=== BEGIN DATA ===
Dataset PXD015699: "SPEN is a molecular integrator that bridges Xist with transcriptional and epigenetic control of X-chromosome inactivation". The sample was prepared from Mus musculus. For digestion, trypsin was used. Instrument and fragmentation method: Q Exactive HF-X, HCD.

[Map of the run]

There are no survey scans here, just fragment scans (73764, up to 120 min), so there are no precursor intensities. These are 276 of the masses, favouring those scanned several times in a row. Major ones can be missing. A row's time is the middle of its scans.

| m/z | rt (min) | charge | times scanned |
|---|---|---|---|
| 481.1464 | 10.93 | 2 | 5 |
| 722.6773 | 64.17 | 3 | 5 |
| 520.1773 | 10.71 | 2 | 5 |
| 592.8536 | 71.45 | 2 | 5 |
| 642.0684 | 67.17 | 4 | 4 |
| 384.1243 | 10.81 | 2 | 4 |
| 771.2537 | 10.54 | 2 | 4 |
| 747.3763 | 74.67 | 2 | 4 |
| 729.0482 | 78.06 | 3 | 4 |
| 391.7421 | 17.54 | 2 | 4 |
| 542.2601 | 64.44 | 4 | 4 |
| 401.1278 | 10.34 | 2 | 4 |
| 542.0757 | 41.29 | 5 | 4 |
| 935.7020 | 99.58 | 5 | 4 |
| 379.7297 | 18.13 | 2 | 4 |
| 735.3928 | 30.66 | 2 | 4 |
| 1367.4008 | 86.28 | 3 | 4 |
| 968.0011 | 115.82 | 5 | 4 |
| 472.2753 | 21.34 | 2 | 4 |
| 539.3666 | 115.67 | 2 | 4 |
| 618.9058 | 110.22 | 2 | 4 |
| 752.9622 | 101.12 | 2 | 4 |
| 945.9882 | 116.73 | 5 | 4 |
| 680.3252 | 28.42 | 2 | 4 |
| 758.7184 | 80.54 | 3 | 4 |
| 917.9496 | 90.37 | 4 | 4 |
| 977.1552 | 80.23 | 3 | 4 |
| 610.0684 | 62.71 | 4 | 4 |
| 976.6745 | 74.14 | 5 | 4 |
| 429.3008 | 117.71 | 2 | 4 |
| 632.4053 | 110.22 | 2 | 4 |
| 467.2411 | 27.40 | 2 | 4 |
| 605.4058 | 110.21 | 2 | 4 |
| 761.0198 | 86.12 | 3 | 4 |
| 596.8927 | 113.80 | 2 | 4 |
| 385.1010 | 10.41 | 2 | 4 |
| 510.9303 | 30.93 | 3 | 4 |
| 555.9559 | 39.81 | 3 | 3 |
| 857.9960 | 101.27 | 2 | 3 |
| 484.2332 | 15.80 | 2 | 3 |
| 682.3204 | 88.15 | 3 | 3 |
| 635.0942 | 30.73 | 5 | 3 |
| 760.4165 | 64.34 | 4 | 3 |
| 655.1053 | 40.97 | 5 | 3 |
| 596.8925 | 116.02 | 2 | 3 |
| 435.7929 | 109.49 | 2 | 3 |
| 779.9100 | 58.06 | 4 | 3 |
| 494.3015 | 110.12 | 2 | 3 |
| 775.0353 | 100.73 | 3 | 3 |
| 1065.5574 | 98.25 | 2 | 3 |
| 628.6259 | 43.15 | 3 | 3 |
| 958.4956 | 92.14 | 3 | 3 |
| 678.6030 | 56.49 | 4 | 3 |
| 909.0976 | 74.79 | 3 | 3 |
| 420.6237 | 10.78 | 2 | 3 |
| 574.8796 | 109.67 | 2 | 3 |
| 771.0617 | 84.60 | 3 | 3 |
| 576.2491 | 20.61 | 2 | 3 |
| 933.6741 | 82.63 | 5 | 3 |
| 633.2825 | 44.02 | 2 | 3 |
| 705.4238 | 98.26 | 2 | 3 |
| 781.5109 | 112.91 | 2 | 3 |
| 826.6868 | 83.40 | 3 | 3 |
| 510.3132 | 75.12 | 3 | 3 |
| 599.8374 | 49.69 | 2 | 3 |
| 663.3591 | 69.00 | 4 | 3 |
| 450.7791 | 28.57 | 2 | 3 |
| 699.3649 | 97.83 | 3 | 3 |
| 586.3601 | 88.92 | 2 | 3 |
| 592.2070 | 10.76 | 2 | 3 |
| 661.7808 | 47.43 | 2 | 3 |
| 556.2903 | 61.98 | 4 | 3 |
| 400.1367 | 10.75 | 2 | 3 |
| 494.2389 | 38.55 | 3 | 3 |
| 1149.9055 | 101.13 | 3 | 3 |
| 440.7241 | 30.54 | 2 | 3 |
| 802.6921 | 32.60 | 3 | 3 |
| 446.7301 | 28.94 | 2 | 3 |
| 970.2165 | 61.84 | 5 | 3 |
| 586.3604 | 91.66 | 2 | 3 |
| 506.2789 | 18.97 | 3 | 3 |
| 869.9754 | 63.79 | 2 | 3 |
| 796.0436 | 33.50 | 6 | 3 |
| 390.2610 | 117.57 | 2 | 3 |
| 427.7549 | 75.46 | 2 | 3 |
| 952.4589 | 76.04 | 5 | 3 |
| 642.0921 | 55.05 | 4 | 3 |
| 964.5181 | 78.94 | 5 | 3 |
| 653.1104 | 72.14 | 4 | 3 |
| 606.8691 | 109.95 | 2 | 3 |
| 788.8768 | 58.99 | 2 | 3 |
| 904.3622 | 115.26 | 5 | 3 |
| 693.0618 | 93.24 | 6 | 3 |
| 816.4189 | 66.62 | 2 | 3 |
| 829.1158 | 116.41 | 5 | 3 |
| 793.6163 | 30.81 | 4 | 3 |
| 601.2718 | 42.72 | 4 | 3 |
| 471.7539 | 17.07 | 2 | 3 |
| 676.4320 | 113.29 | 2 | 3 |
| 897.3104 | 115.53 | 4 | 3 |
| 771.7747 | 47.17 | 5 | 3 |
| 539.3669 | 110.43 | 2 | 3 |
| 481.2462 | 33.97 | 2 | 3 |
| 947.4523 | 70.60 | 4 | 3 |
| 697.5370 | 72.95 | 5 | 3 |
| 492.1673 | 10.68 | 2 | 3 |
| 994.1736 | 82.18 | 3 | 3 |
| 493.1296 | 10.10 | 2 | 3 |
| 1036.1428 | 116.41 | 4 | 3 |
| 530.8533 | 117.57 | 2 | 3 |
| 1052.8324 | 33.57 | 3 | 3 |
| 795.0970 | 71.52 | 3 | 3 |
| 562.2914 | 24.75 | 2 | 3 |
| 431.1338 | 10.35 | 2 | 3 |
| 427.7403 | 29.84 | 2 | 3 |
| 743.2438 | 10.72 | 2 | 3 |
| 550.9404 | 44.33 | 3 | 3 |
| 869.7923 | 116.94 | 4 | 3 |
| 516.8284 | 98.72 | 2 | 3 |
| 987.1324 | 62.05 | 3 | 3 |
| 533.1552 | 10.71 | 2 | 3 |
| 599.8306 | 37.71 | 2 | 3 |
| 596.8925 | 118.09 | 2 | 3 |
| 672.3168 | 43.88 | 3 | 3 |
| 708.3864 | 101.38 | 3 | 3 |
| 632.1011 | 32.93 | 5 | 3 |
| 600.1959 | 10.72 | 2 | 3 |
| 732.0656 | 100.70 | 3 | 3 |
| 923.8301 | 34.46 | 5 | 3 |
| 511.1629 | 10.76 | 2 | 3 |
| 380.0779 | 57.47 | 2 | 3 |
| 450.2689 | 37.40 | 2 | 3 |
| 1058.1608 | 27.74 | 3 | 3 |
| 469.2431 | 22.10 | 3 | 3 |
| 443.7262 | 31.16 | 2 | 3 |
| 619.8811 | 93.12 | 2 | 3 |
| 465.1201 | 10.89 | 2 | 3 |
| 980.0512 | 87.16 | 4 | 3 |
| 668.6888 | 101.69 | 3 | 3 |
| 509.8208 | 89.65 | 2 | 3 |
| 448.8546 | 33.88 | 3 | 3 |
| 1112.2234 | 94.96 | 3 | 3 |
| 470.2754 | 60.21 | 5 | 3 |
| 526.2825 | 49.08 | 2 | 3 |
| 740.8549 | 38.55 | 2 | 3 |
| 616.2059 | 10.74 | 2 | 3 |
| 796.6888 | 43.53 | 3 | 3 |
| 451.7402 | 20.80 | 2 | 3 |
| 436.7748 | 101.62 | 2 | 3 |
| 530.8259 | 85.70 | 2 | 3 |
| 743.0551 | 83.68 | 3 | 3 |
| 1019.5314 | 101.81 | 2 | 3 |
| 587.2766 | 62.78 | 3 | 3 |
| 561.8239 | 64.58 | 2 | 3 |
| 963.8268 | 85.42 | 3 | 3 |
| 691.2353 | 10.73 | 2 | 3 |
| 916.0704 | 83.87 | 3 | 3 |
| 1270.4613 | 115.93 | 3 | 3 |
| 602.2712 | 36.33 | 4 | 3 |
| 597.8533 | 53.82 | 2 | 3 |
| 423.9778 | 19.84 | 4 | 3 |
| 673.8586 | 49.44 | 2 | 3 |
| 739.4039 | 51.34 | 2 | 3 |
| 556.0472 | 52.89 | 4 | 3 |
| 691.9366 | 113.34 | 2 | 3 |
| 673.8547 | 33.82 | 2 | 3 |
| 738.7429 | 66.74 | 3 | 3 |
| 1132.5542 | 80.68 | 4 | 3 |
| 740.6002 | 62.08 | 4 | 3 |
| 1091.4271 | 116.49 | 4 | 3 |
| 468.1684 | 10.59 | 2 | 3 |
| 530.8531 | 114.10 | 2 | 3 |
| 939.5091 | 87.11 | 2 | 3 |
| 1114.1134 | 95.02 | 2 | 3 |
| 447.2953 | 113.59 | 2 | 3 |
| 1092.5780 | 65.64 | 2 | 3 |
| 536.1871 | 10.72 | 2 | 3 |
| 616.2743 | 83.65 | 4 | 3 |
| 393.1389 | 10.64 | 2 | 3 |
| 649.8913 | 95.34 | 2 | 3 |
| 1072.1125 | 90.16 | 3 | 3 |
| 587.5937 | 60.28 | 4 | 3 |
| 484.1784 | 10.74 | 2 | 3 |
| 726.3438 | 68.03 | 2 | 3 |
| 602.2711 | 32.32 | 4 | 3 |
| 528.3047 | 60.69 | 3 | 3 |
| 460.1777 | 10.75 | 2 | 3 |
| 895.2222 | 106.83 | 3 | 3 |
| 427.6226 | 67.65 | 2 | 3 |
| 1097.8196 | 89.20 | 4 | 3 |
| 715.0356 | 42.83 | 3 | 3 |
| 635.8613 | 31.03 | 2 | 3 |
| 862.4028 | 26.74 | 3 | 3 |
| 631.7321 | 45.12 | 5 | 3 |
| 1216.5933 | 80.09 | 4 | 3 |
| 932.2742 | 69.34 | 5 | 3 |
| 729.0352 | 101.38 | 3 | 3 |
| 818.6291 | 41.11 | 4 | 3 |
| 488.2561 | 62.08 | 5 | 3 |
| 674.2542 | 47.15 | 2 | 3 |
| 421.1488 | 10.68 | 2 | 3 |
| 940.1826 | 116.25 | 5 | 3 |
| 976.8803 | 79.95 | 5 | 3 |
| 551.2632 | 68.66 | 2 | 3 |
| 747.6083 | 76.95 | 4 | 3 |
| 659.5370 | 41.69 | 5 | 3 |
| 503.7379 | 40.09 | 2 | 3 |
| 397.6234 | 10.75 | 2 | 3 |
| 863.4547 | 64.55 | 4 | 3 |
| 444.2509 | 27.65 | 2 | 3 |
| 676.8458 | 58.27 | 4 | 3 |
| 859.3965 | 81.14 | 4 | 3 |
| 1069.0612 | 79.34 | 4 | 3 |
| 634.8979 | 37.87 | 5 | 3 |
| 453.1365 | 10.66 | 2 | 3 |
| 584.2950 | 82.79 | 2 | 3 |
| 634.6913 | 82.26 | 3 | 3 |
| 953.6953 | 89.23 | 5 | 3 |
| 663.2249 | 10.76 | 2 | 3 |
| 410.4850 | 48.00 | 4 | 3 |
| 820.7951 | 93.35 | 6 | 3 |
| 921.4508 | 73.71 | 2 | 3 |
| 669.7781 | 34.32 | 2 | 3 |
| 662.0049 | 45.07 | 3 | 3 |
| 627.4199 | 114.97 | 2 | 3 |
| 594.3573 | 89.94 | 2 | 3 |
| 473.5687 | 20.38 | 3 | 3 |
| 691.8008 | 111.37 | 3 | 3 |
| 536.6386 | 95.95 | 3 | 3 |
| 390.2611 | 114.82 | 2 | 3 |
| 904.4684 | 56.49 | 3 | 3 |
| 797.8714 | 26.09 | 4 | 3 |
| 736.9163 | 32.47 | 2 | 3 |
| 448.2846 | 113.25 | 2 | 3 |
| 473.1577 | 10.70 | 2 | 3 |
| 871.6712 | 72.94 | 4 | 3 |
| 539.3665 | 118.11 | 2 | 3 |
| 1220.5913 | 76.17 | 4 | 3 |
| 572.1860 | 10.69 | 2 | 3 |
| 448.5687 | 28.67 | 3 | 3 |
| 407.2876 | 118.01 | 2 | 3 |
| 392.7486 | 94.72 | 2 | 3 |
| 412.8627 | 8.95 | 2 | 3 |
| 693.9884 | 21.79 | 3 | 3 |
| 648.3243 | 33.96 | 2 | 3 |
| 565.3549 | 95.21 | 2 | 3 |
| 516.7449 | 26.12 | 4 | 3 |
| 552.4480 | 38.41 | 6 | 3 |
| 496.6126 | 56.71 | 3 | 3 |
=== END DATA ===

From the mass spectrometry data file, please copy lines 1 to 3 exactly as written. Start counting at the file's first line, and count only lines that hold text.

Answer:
Dataset PXD015699: "SPEN is a molecular integrator that bridges Xist with transcriptional and epigenetic control of X-chromosome inactivation". The sample was prepared from Mus musculus. For digestion, trypsin was used. Instrument and fragmentation method: Q Exactive HF-X, HCD.

[Map of the run]

There are no survey scans here, just fragment scans (73764, up to 120 min), so there are no precursor intensities. These are 276 of the masses, favouring those scanned several times in a row. Major ones can be missing. A row's time is the middle of its scans.